Holy Smoke

Smoking is allowed at this Cockeysville ’cue joint.

By Mike Unger - February 2016

Review: Smoke

Smoking is allowed at this Cockeysville ’cue joint.

By Mike Unger - February 2016

The Boss Dawg pulled pork and bacon-glaze sandwich. -Photography by Scott Suchman

A few bites into my first meal at Smoke, the latest restaurant to stick its snout into Baltimore’s barbecue renaissance, I was struck by a somewhat radical thought: Josh White’s new Cockeysville barbecue joint might be the area’s most innovative.

My epiphany was sparked by what I was savoring at the time: a bacon-wrapped stuffed date, one of Smoke’s signature items. Slabs of thick, house-cured bacon engulf the fruit and blue cheese, then are drizzled with honey and slid onto wooden skewers, from which I removed them as quickly as possible to pop into my mouth. They are among the best things I’ve eaten in recent memory. After the initial bite, each one seemed to almost caramelize, releasing a subtly sweet flavor that makes them ideal as a snack (the category in which they’re listed on the menu, $8 for two skewers of four) or even dessert.

Turns out I wasn’t overreacting—the rest of our meal was equally original and tasty. Tossed in house-made hot sauce, the plump chicken wings ($9 for eight) are hickory-smoked then charred. With its combination of aged sharp cheddar, mild cheddar, and smoked gouda, the mac and cheese lives perilously close to—but does not cross—the line of too rich. That’s exactly where the dish should reside.

Smoke offers seven sandwiches, including smoked-then-fried bologna ($8) and a fried green BLT ($9) you’d be hard-pressed to find on other menus. We tried the Boss Dawg ($14), a heaping helping of pulled pork, bacon, crispy onions, pickles (made in-house), cheddar cheese, jalapeño-bacon glaze, and coleslaw somehow stuffed between a grilled bun. White doesn’t serve most of his ’cue slopped with sauce, so we ate half of the sandwich dry, then slathered on some of his house-made jalapeño-pineapple barbecue sauce. Both versions were crunchy, smoky, meaty, and messy—in other words, delicious.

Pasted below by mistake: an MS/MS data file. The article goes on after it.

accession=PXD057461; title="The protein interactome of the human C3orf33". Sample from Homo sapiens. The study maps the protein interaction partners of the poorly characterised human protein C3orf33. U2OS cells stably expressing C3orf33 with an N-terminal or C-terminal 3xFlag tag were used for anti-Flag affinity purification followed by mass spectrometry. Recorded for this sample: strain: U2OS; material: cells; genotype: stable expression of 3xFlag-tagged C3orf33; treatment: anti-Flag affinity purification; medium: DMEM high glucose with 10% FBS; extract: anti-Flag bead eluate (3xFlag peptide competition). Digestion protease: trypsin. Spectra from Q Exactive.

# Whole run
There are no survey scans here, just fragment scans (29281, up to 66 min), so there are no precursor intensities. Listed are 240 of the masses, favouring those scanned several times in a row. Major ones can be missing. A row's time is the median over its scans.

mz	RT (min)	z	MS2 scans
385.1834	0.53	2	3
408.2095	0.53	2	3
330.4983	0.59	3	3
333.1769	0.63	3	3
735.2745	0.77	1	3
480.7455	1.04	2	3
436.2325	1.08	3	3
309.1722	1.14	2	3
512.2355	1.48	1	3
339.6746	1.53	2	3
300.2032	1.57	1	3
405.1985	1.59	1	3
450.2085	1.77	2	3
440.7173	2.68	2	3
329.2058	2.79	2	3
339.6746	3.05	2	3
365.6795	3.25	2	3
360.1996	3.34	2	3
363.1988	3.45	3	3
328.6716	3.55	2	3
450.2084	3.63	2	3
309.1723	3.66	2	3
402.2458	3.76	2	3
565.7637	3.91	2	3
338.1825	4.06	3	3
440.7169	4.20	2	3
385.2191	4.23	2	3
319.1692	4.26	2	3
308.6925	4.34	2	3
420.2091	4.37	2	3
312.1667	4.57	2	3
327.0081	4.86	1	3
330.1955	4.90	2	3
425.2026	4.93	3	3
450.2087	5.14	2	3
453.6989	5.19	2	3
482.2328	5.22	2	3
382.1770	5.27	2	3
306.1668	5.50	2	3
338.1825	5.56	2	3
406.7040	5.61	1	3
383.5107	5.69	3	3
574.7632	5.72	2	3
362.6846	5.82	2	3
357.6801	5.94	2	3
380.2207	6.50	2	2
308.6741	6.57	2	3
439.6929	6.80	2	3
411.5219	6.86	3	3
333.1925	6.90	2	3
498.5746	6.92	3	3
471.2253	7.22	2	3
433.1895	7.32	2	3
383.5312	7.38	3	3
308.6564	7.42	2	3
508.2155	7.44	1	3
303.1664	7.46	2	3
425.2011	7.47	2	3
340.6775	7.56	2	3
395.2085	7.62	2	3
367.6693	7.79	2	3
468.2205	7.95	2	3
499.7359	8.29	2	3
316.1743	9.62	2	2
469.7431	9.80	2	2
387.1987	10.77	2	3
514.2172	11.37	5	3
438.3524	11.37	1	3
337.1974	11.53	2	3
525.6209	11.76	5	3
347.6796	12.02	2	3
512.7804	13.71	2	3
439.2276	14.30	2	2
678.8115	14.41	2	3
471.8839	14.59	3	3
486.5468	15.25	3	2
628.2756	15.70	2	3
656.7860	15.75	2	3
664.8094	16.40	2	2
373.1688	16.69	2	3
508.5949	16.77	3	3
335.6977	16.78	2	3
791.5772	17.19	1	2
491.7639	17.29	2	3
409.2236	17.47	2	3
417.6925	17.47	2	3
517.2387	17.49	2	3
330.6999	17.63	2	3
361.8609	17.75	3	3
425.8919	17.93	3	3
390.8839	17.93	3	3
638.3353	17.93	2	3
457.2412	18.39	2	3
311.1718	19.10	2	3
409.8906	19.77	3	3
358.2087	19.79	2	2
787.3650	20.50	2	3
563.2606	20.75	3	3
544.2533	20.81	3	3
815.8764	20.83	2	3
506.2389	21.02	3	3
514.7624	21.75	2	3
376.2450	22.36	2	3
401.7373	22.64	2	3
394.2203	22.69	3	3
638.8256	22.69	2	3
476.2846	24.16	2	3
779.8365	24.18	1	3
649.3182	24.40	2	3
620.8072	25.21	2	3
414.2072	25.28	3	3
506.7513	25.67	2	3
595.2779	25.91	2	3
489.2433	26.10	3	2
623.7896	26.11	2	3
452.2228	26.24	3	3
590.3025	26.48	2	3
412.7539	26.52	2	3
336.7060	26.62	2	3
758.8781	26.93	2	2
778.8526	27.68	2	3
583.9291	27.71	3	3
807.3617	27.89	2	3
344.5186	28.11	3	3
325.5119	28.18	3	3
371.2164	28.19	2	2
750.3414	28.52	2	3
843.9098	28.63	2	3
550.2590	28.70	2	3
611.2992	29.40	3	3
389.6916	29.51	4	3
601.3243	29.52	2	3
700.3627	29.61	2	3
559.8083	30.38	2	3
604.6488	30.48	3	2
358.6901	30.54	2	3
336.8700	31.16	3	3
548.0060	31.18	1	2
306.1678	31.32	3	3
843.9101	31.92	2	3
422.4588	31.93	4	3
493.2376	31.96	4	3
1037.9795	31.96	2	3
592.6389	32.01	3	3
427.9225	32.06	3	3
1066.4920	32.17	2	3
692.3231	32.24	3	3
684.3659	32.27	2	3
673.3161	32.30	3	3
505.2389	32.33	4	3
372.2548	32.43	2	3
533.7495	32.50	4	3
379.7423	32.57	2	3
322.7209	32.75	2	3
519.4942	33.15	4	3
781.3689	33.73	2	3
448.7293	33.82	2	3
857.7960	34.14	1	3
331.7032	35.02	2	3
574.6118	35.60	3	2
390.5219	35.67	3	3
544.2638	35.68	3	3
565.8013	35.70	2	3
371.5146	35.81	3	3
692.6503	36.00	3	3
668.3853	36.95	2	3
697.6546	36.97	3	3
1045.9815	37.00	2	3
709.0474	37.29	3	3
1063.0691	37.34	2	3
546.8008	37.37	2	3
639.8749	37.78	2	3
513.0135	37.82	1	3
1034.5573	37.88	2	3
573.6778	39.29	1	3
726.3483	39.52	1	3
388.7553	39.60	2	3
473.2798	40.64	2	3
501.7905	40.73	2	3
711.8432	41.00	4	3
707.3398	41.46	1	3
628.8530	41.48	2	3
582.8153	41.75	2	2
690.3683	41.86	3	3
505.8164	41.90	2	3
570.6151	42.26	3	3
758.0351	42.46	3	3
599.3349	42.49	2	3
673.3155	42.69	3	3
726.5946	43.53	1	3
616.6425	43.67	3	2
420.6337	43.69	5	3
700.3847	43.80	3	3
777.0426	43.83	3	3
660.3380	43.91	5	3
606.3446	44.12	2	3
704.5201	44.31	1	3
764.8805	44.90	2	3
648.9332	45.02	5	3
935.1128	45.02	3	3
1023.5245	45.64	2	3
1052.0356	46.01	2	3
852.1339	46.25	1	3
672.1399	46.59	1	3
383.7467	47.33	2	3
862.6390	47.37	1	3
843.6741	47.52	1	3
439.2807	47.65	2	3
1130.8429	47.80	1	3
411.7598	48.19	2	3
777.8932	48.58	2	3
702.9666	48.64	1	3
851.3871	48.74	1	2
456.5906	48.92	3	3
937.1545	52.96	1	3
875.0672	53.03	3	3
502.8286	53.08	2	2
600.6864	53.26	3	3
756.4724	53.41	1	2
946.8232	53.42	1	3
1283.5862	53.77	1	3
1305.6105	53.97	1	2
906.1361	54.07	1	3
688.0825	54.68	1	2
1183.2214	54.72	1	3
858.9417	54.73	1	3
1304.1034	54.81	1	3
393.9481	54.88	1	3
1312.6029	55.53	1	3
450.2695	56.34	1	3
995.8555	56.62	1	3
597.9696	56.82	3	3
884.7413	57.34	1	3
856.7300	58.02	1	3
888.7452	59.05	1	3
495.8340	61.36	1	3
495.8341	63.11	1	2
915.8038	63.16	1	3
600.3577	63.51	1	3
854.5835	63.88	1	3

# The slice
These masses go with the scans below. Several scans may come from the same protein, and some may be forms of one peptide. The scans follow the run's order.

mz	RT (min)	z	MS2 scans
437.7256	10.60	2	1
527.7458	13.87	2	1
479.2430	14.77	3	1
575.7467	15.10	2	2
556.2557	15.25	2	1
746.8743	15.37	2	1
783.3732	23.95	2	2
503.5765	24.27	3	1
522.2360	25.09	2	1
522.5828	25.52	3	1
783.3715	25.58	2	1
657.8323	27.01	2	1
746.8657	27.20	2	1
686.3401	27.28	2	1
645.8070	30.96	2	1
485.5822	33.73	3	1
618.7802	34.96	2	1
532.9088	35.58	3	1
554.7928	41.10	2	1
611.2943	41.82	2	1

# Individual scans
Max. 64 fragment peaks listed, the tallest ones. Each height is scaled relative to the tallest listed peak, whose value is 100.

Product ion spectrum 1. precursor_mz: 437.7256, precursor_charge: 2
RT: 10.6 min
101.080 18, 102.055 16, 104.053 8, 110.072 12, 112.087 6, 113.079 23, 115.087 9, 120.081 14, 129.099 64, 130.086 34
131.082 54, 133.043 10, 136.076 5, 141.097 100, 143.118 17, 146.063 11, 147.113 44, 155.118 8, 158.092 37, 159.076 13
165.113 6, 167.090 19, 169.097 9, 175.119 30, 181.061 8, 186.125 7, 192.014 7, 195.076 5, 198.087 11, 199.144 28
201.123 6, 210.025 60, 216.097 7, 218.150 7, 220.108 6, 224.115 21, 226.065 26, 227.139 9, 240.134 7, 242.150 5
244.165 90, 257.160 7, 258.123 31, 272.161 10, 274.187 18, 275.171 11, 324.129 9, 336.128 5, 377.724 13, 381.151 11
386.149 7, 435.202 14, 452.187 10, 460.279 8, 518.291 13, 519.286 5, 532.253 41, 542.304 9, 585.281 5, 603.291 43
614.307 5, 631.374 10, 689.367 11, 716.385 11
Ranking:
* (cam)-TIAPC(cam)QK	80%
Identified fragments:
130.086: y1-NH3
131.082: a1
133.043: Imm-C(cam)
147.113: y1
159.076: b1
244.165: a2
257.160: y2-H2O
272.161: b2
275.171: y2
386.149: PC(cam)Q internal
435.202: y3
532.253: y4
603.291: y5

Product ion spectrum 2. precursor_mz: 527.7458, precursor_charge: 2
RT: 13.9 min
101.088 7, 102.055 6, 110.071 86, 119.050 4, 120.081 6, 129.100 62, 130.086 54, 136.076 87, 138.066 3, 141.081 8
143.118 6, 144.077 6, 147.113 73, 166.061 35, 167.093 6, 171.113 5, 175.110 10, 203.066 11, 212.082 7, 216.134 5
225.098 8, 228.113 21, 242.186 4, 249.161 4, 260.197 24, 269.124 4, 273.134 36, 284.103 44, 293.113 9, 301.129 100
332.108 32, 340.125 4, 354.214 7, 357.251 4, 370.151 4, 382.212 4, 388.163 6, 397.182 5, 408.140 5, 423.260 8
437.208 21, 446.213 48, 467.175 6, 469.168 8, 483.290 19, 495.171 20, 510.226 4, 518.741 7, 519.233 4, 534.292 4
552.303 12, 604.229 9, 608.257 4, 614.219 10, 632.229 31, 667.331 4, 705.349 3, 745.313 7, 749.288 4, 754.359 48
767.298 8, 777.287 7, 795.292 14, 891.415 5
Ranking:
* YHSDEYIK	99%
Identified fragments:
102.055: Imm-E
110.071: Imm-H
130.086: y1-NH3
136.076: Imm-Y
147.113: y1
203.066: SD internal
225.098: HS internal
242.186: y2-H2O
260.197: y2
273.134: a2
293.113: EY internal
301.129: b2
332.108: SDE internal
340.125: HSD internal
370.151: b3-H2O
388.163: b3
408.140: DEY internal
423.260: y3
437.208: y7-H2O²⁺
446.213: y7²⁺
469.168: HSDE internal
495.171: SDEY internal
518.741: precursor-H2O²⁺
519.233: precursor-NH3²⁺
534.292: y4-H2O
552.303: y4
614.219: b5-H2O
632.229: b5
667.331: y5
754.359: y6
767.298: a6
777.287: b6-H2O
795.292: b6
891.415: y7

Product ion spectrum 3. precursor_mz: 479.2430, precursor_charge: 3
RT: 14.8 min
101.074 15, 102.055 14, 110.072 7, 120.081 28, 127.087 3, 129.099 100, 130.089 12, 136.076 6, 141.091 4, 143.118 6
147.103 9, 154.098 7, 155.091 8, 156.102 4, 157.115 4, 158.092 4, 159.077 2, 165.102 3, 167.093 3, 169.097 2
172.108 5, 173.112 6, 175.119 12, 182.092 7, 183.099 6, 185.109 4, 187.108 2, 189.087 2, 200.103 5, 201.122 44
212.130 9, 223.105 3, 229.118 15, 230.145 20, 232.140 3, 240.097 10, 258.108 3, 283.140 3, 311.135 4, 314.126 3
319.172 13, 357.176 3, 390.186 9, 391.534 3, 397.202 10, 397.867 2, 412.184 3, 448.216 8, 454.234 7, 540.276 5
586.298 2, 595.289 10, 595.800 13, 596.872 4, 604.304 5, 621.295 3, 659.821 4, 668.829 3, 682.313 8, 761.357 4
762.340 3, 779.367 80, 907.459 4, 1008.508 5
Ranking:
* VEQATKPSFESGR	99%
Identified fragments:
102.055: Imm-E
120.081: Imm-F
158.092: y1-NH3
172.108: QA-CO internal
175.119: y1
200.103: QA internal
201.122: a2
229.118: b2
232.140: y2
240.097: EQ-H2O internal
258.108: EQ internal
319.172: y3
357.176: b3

Platters come with a small helping of slaw, plus either mac and cheese or smoked beans. The Lazy Yardbird ($14) is a massive half chicken brined with sweet tea then covered with a magnificent rub. The skin pops with crunch while the meat explodes with juiciness. Dryness can be an issue when smoking chicken, but not at Smoke. Smoke is a small but sleek fast-casual restaurant. So grab your sweetie, your bestie, your buddy, your honey, or go it alone and head to Smoke.





You May Also Like


Food & Drink

Chef Cindy Wolf Talks James Beard, Julia Child, and Home Cooking

The Charleston co-owner and executive chef joins the podcast to talk about her illustrious career in food.

Food & Drink

Review: Moby Dick House of Kabob

Real-deal kabobs at Moby Dick are memorably delicious.

Food & Drink

The Reign of Spain

Fifty years after its opening, Restaurante Tio Pepe endures.


Food & Drink

How to Avoid Holiday Stress Eating

Advice from a nutritionist on how to combat poor eating habits this time of year.

On The Town

Celebrate Ravens Playoff Run at These Bars and Tailgates

Drink specials and purple parties happening this wild-card weekend.

In Good Taste

Donna's Cafe To Close in The Village of Cross Keys

The beloved restaurant serves its final meal this Sunday.

The Boss Dawg pulled pork and bacon-glaze sandwich. -Photography by Scott Suchman

Connect With Us

Most Read


Baltimore Museum of Art Has Rare “Sold Out” Day, Thanks to John Waters: Hundreds line up to see the Waters retrospective before it closes.

Women Legislators Emerge in Record Numbers: Nonprofit Emerge Maryland identifies and trains women seeking political office in the state—and it’s working.

Tavern Talk: The White Oak Tavern delights in Ellicott City.

Season of Suck: Fifty years ago, the Colts, O’s, and Bullets all fell to upstarts from New York when it mattered most.

Why Baltimore Restaurant Week Feels More Important Than Ever: Despite recent closures, industry looks forward to starting 2019 on a high note.